Nearly half of the registered voters surveyed statewide still don't know whether they're going to vote for Richard Ellis or Mark Walker for state treasurer in Tuesday's GOP primary election.

The Deseret News/KSL-TV poll also found that 26 percent of respondents would vote for Walker and 22 percent for Ellis, a difference that's close enough to fall within the margin of error of plus or minus 6 percent.

The poll was conducted June 16-19 by Dan Jones & Associates of 263 registered voters statewide who said they were very or somewhat likely to vote in Tuesday's primary.

The indecision remains for voters despite several weeks of controversy over Ellis' allegations that Walker illegally offered to let him keep his job as chief deputy state treasurer at a much higher salary if he'd drop out of the race.

Walker has denied the allegations, but Ellis continues to push for an investigation.

After Lt. Gov. Gary Herbert, who serves as the state's chief elections officer, said he wouldn't decide until after Tuesday's election whether to turn over the allegations to Attorney General Mark Shurtleff, Ellis took his complaint directly to Shurtleff.

Walker considered responding with allegations that Ellis is misusing state resources in the campaign and attempted to entrap him by soliciting the job offer, but Friday said he would wait until after the election to give his complaint to the attorney general.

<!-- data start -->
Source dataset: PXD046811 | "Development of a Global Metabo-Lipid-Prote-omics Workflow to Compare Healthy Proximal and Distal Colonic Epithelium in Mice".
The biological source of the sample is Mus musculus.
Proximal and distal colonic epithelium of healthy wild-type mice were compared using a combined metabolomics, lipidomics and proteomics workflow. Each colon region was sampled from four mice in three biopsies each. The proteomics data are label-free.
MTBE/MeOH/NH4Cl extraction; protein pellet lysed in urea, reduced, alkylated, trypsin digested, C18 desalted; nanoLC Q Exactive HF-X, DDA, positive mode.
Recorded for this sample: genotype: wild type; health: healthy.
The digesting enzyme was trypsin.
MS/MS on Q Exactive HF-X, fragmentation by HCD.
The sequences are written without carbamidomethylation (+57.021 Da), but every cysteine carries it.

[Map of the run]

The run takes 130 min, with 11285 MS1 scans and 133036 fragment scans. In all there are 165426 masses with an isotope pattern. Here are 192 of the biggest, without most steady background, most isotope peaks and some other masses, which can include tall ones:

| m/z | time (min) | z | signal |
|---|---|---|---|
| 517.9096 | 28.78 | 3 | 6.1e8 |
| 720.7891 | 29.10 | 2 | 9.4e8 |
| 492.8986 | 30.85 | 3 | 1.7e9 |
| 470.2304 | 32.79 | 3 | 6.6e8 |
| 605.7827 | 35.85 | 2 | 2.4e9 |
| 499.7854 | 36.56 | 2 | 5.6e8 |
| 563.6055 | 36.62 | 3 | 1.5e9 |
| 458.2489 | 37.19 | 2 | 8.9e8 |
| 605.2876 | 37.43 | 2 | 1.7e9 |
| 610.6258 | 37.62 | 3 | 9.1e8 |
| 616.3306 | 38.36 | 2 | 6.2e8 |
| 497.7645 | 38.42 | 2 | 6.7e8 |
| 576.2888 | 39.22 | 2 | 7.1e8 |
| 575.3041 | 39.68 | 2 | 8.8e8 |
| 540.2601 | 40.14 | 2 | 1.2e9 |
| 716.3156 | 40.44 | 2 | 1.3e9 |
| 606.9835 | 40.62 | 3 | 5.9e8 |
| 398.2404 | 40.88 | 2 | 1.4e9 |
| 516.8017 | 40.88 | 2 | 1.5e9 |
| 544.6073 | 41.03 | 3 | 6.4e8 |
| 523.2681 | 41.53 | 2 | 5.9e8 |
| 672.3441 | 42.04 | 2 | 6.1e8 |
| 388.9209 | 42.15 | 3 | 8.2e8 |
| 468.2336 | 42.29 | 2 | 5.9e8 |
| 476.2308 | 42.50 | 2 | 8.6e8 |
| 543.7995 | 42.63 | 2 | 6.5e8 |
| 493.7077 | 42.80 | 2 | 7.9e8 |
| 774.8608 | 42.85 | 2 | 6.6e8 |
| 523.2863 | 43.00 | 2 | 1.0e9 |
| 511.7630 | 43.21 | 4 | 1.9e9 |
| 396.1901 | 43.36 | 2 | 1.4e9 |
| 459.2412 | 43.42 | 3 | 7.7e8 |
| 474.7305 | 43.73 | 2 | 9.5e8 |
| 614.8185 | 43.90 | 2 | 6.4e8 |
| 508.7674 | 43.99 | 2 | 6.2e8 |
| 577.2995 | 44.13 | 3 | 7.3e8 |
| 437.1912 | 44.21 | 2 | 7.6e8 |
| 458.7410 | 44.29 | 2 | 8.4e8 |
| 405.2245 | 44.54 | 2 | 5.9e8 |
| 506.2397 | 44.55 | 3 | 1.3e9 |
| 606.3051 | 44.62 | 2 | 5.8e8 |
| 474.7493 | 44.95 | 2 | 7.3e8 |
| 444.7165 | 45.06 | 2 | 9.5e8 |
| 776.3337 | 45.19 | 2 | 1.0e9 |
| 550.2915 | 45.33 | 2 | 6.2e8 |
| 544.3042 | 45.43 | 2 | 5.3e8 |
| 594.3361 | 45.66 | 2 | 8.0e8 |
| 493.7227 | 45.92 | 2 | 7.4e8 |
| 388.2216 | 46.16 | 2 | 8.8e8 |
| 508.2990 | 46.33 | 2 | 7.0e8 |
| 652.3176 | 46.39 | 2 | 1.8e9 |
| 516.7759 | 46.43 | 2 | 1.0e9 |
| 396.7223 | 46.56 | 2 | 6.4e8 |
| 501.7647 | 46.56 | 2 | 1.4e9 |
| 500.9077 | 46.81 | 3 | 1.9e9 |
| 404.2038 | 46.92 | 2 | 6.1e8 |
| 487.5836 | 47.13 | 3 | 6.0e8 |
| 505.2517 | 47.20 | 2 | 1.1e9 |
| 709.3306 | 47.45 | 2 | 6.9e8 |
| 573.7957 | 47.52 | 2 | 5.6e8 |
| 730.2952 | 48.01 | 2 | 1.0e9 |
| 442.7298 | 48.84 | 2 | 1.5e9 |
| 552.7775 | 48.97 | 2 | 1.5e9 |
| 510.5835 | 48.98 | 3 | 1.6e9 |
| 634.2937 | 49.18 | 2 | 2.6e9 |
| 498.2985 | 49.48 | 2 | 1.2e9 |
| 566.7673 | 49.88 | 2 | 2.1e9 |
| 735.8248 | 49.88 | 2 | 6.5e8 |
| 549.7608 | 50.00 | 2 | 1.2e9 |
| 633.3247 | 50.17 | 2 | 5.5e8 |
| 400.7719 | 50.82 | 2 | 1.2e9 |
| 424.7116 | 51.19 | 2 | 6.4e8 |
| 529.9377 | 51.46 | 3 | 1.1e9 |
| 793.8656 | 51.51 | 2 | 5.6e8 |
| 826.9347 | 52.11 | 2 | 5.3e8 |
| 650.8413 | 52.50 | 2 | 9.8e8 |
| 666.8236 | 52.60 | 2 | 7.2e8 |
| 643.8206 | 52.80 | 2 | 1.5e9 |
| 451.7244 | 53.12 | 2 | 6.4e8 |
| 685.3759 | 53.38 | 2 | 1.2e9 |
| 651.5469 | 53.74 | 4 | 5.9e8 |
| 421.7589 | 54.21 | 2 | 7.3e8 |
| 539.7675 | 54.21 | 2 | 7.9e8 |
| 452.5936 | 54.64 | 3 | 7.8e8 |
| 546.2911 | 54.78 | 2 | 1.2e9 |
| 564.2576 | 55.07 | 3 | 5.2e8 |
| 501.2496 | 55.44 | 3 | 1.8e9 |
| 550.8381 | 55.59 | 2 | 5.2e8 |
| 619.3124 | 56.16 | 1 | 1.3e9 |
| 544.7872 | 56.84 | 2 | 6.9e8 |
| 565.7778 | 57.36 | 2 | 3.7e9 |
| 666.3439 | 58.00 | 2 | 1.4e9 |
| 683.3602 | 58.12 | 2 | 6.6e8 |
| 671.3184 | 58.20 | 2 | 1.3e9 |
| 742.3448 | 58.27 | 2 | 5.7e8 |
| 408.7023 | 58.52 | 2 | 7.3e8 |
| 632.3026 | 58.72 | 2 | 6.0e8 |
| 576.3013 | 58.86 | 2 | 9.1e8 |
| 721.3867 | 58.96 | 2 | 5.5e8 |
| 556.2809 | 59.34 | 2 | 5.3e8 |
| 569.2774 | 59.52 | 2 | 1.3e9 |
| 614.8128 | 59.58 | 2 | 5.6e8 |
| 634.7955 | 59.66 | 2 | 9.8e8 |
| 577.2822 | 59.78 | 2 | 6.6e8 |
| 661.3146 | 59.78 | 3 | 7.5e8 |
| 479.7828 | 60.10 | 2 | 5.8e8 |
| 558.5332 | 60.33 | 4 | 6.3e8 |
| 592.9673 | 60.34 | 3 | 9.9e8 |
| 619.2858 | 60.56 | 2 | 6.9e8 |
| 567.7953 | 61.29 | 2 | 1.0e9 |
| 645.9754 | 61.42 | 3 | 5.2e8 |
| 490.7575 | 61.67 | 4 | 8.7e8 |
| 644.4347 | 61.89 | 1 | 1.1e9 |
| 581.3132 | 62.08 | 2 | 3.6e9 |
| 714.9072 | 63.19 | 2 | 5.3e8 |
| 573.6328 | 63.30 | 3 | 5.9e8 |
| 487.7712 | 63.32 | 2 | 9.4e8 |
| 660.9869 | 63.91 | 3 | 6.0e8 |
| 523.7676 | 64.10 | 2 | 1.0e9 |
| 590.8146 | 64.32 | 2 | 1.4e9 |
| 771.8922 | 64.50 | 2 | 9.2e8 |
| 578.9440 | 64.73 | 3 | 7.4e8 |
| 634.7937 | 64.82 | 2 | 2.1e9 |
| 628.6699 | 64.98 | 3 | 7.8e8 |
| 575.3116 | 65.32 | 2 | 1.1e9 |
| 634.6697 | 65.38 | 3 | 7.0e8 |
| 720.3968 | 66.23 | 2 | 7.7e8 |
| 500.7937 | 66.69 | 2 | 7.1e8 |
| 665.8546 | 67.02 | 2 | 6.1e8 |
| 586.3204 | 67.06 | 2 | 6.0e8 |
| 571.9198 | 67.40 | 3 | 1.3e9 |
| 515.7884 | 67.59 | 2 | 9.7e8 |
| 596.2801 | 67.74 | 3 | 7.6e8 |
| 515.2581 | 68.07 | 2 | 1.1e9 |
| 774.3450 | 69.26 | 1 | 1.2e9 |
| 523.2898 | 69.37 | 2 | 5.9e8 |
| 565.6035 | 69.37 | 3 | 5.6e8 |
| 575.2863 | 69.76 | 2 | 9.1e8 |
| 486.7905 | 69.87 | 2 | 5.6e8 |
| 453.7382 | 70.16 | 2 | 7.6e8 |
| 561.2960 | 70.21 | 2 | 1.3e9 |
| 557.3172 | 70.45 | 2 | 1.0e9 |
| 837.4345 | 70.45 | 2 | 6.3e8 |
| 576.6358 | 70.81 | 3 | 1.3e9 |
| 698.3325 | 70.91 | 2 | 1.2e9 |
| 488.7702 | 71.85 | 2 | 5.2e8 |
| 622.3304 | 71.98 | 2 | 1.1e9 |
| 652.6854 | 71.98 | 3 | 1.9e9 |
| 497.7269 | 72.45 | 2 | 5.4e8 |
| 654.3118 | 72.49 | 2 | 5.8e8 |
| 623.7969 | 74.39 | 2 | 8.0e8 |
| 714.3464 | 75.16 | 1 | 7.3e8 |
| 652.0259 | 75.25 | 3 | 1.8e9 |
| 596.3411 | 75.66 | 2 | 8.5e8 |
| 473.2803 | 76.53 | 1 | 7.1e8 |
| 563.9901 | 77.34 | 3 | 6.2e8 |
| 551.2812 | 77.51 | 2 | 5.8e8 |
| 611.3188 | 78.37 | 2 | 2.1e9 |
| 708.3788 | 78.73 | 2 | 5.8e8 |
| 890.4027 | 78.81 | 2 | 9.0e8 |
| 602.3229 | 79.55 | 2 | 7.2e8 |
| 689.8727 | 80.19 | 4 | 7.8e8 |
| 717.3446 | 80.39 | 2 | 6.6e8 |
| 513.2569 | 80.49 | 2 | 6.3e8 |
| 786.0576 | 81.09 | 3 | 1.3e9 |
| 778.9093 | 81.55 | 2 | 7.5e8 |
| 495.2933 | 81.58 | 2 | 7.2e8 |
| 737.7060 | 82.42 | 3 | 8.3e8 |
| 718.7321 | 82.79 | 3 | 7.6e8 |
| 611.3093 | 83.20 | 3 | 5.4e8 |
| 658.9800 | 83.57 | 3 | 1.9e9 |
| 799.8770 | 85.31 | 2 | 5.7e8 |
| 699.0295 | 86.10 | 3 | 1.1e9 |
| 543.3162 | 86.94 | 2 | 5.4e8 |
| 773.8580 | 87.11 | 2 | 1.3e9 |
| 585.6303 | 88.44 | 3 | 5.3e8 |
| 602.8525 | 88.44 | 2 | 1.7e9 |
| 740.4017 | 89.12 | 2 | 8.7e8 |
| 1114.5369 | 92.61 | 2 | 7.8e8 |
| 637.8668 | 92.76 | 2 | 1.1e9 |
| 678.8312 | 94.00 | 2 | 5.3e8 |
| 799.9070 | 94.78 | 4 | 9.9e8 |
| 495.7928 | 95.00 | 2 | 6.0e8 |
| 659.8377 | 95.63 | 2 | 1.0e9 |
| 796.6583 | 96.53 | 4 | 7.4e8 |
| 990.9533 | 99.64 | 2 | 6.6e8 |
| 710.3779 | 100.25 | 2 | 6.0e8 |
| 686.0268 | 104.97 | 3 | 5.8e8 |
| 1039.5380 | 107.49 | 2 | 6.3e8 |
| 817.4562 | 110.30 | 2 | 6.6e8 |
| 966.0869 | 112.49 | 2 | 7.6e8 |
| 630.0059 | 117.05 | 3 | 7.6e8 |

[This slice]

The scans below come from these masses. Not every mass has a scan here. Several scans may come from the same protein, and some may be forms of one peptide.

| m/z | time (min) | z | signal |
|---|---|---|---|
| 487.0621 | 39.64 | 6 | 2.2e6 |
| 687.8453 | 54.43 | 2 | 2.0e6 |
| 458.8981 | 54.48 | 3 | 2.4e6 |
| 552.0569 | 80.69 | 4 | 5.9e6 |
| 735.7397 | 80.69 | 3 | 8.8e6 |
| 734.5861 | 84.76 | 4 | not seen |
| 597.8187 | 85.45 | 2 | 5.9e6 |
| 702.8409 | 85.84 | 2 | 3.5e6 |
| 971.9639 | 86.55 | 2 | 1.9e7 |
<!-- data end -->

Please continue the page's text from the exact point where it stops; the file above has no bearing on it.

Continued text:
Both candidates said they didn't expect so many voters would still be undecided.

Ellis said he shouldn't be surprised because even some of his neighbors don't realize he's running. "I think there are a lot of people out there, despite all the publicity, that aren't paying attention," he said.

Walker reacted with a chuckle.

"To be honest with you, I was cracking up," he said. "The funny thing is, it really makes you realize what a bubble you're in. Obviously, I'm pleased I'm in the lead."

Neither candidate plans to change their last-minute campaign plans. Ellis said he'll run newspaper and radio ads through the election while Walker will send out his third mailer statewide and unveil billboards in Utah and Salt Lake counties.

The poll results are much different than the vote taken at the Republican Party's state convention last month. There, Walker fell just short of the 60 percent of the vote needed to eliminate Ellis from the race.

Ellis said he's counting on a more politically diverse turnout Tuesday, including backing from unaffiliated voters.

"This is a different crowd than we had at convention," he said, adding he hopes the election is at least closer than the convention results.

Walker said he expected Ellis would narrow the gap. "We've been working our tails off even with a pit in our stomach for the last month," Walker said. "We've always felt like this was going to be somewhat of a close race."

Pollster Dan Jones said the controversy may have confused voters.

"They just don't know who to believe," Jones said. "That doesn't give an increase in turnout, it gives an increase in 'turn off.'"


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